Election 2012: Support Equality and Gay Marriage

Vote yes on R-74 to support equal rights. Referendum 74 will finally make gay marriage legal in Washington. The state legislature actually already passed (and the governor signed) a law to legalize gay marriage. However, opponents of gay marriage managed to get enough signatures to suspend the law, requiring it go to the voters. So here we are.

The proposed law

The law does what the title says: any two people (regardless of legal sex) would be allowed to marry in the state of Washington. Further, all the usual automatic legal benefits of marriage — hospital visitation rights, filing taxes together, being able to automatically co-parent a child, etc. — would apply. Basically, take any section of state law that pertains to married couples (or domestic partnerships) and make them gender neutral. The law also specifically affirms that ministers, etc. have choice in who they marry (gay or otherwise) and that religious organizations are not obligated to make their facilities available to anyone.

There are a couple interesting bits though:

  • Imams and rabbis are specifically added to the list of folks who can perform marriages. It’s not really surprising: it’s a good time to make the law explicitly more inclusive.
  • The law has an “upgrade” provision for couples who already had a legal domestic partnership or other similar commitment.

Vote Yes on R-74 to Support Equality for All

I’m obviously voting for this. I’m not sure what argument I would make to say why I support it: it just seems obvious to me at this point in my life that my gay friends deserve the same societal recognition that my relationships get. If there’s any governmental interest in marriages as an institution (and currently we grant numerous legal benefits to it), then there can’t be a reasonable governmental interest in denying it to some based on moral or religious ideas that aren’t universally held.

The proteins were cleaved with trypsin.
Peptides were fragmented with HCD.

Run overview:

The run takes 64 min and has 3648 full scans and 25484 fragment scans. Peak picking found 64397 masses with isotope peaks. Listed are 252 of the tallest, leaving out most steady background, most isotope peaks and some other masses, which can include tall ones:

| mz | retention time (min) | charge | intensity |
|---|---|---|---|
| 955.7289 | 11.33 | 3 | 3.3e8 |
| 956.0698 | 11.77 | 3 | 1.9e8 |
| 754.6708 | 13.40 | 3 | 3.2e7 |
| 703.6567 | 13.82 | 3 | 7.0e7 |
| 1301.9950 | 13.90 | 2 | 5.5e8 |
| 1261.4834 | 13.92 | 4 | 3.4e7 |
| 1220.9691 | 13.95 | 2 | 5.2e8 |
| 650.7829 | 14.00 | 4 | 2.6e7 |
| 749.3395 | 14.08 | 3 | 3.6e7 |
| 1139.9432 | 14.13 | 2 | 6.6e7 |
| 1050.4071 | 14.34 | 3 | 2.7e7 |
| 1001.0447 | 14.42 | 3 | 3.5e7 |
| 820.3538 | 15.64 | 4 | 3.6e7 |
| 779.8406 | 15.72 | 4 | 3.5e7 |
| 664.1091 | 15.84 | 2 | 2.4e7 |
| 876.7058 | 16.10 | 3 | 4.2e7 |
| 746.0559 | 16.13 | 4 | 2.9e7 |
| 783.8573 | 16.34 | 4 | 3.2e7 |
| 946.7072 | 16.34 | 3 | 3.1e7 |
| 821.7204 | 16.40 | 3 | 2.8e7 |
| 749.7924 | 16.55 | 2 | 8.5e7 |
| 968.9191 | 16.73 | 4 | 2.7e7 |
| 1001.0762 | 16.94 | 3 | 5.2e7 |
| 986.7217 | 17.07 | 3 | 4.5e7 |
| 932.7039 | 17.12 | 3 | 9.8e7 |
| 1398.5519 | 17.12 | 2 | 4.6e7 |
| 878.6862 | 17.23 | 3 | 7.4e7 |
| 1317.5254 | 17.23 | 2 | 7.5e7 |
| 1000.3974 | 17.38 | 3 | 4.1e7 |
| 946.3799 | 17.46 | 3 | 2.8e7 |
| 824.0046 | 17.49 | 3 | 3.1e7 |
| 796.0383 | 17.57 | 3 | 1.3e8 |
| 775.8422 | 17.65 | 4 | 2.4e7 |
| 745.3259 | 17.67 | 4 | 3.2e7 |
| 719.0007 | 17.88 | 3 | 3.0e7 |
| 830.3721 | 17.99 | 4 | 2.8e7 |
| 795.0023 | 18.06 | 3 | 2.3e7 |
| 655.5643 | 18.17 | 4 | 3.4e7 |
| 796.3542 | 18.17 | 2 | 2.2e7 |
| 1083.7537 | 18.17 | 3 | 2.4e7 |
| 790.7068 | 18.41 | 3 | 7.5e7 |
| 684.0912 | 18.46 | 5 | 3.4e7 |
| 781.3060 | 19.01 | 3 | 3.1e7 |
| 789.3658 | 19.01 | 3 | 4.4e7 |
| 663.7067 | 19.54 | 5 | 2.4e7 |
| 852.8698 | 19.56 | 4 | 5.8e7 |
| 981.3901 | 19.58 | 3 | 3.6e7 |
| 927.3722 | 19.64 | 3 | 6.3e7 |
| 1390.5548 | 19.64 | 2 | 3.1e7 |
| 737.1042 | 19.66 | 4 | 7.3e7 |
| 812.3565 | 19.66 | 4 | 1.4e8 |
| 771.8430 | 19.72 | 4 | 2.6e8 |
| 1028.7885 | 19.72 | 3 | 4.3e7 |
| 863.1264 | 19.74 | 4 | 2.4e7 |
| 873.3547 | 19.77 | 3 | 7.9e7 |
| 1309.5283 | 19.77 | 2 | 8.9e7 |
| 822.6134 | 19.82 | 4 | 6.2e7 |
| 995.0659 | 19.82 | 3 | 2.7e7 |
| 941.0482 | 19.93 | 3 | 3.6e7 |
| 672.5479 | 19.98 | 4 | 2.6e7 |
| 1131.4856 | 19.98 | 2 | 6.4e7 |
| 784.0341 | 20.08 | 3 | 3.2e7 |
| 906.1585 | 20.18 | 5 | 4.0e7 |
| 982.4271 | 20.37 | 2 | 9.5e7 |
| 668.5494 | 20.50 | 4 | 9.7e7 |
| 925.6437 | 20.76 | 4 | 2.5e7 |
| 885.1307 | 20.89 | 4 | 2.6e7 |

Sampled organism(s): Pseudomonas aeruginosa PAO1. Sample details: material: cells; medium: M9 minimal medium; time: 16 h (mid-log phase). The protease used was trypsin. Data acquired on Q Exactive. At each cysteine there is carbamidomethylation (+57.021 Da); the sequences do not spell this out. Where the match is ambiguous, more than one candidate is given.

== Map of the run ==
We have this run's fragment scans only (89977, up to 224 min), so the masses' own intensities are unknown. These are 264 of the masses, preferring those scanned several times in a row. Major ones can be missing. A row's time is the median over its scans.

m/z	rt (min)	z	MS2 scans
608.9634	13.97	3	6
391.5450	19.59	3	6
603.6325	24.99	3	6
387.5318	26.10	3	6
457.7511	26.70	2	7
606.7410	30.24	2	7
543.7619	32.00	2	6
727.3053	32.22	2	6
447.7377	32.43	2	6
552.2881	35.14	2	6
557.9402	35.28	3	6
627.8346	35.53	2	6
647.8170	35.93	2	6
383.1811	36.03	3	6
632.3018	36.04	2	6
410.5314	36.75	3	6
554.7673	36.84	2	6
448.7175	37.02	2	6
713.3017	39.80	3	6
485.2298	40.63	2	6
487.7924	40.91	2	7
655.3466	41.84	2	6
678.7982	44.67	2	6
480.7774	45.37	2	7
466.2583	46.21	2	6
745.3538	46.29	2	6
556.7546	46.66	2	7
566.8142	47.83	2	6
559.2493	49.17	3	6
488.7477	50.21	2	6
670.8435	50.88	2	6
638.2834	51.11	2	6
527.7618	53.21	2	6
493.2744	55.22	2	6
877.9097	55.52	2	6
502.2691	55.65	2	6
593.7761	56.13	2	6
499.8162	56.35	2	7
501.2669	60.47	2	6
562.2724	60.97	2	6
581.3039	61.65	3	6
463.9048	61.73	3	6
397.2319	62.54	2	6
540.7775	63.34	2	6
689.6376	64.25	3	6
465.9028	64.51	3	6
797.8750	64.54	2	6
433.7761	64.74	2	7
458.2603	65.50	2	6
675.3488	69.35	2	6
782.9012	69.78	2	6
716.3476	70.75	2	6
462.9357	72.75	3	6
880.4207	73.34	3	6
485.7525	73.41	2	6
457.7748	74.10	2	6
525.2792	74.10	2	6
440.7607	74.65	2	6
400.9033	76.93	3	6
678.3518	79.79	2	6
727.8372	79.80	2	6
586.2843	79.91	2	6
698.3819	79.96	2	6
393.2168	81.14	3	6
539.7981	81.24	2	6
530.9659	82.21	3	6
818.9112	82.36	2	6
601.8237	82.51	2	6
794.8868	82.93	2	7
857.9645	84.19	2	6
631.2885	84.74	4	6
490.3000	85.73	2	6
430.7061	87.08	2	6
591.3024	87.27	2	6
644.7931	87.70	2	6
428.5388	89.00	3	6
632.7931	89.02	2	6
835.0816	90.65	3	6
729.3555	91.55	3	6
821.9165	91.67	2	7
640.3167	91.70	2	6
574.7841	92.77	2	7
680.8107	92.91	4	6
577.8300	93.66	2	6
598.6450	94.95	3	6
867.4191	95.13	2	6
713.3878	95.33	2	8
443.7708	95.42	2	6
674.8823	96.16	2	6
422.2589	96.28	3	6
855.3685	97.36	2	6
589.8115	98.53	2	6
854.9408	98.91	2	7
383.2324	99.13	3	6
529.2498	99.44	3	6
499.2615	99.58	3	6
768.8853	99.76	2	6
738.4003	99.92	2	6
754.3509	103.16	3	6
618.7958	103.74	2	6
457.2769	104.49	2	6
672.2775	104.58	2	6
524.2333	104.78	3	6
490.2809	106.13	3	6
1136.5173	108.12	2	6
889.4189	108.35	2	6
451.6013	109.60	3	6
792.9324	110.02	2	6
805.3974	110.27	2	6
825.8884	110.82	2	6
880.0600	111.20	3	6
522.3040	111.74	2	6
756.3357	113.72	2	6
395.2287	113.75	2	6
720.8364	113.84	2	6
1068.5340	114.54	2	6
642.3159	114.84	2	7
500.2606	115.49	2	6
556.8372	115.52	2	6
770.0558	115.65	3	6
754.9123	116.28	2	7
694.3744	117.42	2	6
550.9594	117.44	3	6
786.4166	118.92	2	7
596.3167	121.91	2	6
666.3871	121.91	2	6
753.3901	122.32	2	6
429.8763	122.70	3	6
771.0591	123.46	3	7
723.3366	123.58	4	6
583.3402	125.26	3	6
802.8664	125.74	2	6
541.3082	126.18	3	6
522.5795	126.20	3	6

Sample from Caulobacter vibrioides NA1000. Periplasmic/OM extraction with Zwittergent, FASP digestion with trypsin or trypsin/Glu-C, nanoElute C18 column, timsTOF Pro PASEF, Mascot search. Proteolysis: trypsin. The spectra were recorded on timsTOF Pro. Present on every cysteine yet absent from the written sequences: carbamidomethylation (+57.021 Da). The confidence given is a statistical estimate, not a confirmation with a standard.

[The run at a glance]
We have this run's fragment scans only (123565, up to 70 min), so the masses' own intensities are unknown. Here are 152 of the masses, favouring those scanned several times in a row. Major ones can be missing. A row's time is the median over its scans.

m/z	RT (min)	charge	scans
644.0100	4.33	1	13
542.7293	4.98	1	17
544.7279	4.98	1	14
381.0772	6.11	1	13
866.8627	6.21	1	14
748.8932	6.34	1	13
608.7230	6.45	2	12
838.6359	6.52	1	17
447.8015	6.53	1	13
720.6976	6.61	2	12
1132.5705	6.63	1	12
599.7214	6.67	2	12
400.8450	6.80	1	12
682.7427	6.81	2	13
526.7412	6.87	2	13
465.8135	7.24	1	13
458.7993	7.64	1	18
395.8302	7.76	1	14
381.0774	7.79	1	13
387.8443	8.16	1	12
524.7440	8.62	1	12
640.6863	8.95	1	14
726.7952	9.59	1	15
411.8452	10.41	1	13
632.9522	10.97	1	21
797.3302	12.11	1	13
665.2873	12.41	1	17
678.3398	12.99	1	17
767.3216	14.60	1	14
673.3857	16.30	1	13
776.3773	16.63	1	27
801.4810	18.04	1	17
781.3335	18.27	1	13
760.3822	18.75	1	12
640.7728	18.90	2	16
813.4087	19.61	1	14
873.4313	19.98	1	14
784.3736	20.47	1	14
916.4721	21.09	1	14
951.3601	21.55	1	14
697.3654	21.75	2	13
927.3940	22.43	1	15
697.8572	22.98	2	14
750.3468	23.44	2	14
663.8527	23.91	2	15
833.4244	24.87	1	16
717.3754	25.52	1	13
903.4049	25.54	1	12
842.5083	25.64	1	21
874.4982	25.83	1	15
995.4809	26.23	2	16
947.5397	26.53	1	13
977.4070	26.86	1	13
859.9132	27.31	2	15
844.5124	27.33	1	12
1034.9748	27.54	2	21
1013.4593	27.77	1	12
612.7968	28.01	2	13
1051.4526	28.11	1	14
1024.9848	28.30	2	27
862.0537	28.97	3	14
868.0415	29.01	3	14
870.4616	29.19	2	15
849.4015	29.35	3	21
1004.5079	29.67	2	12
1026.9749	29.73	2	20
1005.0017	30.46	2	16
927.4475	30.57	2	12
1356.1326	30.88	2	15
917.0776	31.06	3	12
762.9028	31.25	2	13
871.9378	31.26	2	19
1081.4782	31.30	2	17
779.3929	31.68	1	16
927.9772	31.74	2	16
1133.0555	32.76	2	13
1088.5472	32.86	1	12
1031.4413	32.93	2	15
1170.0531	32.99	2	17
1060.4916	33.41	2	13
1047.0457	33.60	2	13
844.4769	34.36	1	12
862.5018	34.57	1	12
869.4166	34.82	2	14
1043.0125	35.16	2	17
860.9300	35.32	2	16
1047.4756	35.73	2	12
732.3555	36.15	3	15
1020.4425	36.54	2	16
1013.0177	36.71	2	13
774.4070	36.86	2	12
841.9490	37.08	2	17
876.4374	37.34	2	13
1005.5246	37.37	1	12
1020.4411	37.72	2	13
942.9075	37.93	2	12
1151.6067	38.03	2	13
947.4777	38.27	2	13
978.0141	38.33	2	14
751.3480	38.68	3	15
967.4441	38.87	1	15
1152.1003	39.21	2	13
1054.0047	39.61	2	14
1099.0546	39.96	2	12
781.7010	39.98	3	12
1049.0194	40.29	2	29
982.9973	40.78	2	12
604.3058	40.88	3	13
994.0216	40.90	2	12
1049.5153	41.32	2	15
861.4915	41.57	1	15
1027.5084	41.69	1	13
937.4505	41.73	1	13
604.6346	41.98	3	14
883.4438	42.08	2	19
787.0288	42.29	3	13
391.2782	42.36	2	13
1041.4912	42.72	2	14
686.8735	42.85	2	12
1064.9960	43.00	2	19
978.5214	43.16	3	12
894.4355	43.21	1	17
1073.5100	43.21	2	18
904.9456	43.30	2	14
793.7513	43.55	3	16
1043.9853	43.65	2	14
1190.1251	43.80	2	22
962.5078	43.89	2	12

If you’re on the fence or opposed, I’m not sure there’s an argument I can make that would convince you. But consider this: allowing gay marriage is no skin off your back. Your life won’t change with it legal. No one is going to force anyone to do anything they don’t want to. Gay marriage doesn’t change much for anyone who isn’t in a gay relationship. But for a gay couple, being able to get married means things I take for granted — like being able to visit my partner in the hospital — are automatically recognized. But for everyone else? Nothing really changes. Actually, no, there might be one change. You might have some friends that are gay and you had no idea. They might invite you to their wedding. Weddings are great. You should go.

Vote yes on R-74 to support gay marriage.

This post is part of series on the 2012 election, focused on the state of Washington. I highly recommend having a look at the state’s main voter guide before casting your ballot.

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